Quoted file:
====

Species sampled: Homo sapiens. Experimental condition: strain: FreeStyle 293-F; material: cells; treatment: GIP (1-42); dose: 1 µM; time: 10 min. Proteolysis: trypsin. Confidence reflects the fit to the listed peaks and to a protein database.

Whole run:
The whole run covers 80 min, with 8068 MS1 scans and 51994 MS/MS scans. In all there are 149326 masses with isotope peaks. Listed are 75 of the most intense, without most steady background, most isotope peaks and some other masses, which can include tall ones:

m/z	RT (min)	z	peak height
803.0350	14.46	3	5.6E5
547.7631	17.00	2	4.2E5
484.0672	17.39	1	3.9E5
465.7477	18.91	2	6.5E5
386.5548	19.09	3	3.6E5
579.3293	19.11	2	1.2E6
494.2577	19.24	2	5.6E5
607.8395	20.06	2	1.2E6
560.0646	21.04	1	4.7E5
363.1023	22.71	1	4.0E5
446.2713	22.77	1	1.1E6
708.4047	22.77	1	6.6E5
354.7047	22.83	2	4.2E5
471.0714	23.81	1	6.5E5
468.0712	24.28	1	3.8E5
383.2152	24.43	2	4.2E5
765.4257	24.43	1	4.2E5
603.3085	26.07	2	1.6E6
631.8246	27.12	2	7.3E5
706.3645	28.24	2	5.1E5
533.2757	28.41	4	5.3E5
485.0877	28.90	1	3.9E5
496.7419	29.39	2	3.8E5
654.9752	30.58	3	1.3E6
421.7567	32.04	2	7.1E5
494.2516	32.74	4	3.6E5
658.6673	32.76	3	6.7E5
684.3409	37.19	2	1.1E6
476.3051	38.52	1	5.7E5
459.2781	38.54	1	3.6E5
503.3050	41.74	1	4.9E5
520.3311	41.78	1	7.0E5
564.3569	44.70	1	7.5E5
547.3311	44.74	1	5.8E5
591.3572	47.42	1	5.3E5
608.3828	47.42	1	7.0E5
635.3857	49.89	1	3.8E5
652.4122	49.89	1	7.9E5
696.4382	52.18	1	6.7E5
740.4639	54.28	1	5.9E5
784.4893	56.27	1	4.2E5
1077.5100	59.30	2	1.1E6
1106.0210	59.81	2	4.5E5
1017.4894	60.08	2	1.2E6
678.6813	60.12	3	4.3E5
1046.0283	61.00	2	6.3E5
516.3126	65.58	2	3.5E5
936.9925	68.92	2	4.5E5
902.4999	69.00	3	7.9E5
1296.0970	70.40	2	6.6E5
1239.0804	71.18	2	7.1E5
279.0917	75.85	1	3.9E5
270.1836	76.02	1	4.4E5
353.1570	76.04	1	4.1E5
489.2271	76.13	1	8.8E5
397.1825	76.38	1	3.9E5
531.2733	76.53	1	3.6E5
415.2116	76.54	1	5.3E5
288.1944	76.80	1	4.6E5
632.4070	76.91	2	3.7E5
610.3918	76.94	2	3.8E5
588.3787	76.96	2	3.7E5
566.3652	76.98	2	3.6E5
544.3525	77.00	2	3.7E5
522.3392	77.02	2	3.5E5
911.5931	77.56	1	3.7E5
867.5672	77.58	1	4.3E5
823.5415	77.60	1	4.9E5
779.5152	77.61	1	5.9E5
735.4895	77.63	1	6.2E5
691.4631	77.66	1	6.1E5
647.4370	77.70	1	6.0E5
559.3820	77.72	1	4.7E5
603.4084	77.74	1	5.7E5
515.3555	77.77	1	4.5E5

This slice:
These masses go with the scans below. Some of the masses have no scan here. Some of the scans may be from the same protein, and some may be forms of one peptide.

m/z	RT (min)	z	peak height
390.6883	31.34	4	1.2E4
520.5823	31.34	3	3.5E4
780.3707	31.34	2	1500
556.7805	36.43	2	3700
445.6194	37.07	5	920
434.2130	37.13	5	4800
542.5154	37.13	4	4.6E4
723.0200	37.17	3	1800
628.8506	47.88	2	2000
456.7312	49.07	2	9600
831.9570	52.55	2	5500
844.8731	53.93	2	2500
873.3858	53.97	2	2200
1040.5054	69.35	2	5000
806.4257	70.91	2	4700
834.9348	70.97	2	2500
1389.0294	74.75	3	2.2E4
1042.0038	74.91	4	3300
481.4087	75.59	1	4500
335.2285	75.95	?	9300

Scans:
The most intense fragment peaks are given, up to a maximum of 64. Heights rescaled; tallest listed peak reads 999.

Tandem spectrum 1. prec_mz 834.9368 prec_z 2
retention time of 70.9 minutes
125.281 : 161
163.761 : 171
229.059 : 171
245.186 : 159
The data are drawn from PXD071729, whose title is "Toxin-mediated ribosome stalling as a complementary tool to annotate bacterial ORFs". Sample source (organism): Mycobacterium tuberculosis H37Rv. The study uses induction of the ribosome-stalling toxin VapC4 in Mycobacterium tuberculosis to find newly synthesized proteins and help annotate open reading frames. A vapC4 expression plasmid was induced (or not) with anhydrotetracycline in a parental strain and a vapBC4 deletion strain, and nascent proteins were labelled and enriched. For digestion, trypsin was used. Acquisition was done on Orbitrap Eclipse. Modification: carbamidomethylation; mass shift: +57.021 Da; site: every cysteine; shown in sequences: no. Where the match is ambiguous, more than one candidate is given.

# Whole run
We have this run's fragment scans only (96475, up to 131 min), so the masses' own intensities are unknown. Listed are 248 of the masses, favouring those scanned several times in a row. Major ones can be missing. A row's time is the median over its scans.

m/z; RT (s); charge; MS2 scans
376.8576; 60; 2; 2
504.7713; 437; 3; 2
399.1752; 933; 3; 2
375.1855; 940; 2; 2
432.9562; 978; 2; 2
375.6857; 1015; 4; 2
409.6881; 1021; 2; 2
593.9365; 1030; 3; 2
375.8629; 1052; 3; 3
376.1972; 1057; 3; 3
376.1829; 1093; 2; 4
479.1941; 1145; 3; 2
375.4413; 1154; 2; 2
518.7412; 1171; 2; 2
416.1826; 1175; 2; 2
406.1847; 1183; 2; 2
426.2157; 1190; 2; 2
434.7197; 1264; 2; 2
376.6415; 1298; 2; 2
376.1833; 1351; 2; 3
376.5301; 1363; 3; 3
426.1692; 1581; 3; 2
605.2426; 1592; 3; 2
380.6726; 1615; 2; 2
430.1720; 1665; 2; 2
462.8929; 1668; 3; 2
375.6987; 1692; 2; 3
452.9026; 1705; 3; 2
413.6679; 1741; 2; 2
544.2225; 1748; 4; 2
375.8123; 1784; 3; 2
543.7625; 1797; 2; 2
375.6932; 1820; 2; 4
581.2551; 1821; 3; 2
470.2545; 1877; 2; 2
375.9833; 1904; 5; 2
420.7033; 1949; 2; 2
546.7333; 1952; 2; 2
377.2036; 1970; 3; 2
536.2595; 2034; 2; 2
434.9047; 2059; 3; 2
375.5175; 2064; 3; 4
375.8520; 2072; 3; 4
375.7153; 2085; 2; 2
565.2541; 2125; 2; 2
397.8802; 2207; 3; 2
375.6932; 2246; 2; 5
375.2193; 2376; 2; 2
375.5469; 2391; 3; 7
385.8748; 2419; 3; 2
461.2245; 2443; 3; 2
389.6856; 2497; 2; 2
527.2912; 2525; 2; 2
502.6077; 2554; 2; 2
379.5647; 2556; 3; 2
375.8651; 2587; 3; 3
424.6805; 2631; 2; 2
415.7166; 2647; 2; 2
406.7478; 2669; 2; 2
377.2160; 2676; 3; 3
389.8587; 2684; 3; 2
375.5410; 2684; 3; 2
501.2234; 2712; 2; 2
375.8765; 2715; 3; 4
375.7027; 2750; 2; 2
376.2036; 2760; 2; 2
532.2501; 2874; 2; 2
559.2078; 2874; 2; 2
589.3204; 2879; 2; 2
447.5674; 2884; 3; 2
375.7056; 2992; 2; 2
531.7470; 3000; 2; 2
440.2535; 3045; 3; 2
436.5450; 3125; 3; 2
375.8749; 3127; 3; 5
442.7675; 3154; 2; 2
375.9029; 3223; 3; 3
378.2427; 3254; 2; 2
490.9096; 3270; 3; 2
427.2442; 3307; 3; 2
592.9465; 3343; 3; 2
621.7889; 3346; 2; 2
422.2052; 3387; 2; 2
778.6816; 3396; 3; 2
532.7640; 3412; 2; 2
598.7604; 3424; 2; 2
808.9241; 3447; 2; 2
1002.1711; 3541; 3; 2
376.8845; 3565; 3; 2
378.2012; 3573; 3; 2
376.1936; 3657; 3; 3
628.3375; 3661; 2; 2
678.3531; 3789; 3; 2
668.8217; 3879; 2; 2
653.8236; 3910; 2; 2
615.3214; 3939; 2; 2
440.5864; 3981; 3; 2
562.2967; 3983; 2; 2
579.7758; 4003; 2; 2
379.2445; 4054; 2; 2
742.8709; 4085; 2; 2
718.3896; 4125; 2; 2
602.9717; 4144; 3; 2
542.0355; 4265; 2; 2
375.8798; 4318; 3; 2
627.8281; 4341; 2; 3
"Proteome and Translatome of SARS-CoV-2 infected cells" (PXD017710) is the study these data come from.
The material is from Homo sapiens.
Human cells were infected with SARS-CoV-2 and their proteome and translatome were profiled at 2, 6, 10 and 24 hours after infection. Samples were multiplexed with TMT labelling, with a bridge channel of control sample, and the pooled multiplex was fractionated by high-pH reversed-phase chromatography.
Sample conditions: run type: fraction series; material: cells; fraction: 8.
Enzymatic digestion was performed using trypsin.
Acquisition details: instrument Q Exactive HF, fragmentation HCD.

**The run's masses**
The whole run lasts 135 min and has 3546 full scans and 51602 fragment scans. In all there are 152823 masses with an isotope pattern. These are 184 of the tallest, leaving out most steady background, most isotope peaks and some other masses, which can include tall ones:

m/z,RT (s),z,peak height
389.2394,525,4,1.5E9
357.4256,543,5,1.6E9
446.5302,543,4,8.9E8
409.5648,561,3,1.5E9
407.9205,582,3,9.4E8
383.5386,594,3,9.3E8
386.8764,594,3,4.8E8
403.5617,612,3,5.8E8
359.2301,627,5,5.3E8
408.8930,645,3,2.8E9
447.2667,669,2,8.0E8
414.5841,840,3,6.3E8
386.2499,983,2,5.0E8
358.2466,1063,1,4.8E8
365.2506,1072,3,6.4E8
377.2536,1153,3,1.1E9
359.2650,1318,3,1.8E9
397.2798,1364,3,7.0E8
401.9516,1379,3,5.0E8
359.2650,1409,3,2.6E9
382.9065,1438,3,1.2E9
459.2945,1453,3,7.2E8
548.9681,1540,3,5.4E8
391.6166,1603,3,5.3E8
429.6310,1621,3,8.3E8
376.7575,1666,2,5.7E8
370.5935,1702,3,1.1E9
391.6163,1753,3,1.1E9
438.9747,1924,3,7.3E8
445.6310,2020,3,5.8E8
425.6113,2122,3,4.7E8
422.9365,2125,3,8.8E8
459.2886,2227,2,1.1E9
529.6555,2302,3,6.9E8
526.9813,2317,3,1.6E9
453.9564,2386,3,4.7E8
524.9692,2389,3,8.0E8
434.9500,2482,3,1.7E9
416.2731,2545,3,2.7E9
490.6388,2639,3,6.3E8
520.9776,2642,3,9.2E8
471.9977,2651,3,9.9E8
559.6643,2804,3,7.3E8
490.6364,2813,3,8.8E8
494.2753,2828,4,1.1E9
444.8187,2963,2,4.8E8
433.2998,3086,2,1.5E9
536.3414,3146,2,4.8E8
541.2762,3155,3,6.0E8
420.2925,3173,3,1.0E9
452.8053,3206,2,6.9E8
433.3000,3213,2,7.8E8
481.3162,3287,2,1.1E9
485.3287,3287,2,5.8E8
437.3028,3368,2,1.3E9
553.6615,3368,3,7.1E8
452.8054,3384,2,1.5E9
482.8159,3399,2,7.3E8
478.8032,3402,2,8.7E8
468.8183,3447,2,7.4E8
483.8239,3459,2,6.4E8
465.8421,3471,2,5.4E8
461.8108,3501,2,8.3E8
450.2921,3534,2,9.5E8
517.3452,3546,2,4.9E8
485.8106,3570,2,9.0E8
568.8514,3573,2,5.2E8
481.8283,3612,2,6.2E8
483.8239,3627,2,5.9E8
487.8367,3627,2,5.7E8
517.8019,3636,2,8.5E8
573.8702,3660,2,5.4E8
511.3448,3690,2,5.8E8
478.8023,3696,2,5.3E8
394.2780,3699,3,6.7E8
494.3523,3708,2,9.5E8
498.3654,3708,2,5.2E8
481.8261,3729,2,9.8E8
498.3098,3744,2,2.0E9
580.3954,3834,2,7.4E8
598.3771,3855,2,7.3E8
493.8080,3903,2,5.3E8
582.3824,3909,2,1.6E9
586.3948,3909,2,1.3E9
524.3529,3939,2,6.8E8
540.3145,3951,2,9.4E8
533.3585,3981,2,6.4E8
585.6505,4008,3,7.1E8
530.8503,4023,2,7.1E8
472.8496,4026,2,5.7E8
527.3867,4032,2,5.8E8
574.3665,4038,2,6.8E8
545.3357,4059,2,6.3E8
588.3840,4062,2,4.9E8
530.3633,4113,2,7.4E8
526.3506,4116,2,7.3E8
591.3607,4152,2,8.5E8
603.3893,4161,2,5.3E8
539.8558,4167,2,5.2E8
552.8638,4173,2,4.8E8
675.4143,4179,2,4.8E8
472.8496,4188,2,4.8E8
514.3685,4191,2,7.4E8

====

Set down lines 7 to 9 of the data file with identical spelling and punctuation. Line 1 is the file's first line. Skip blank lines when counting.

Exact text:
484.0672	17.39	1	3.9E5
465.7477	18.91	2	6.5E5
386.5548	19.09	3	3.6E5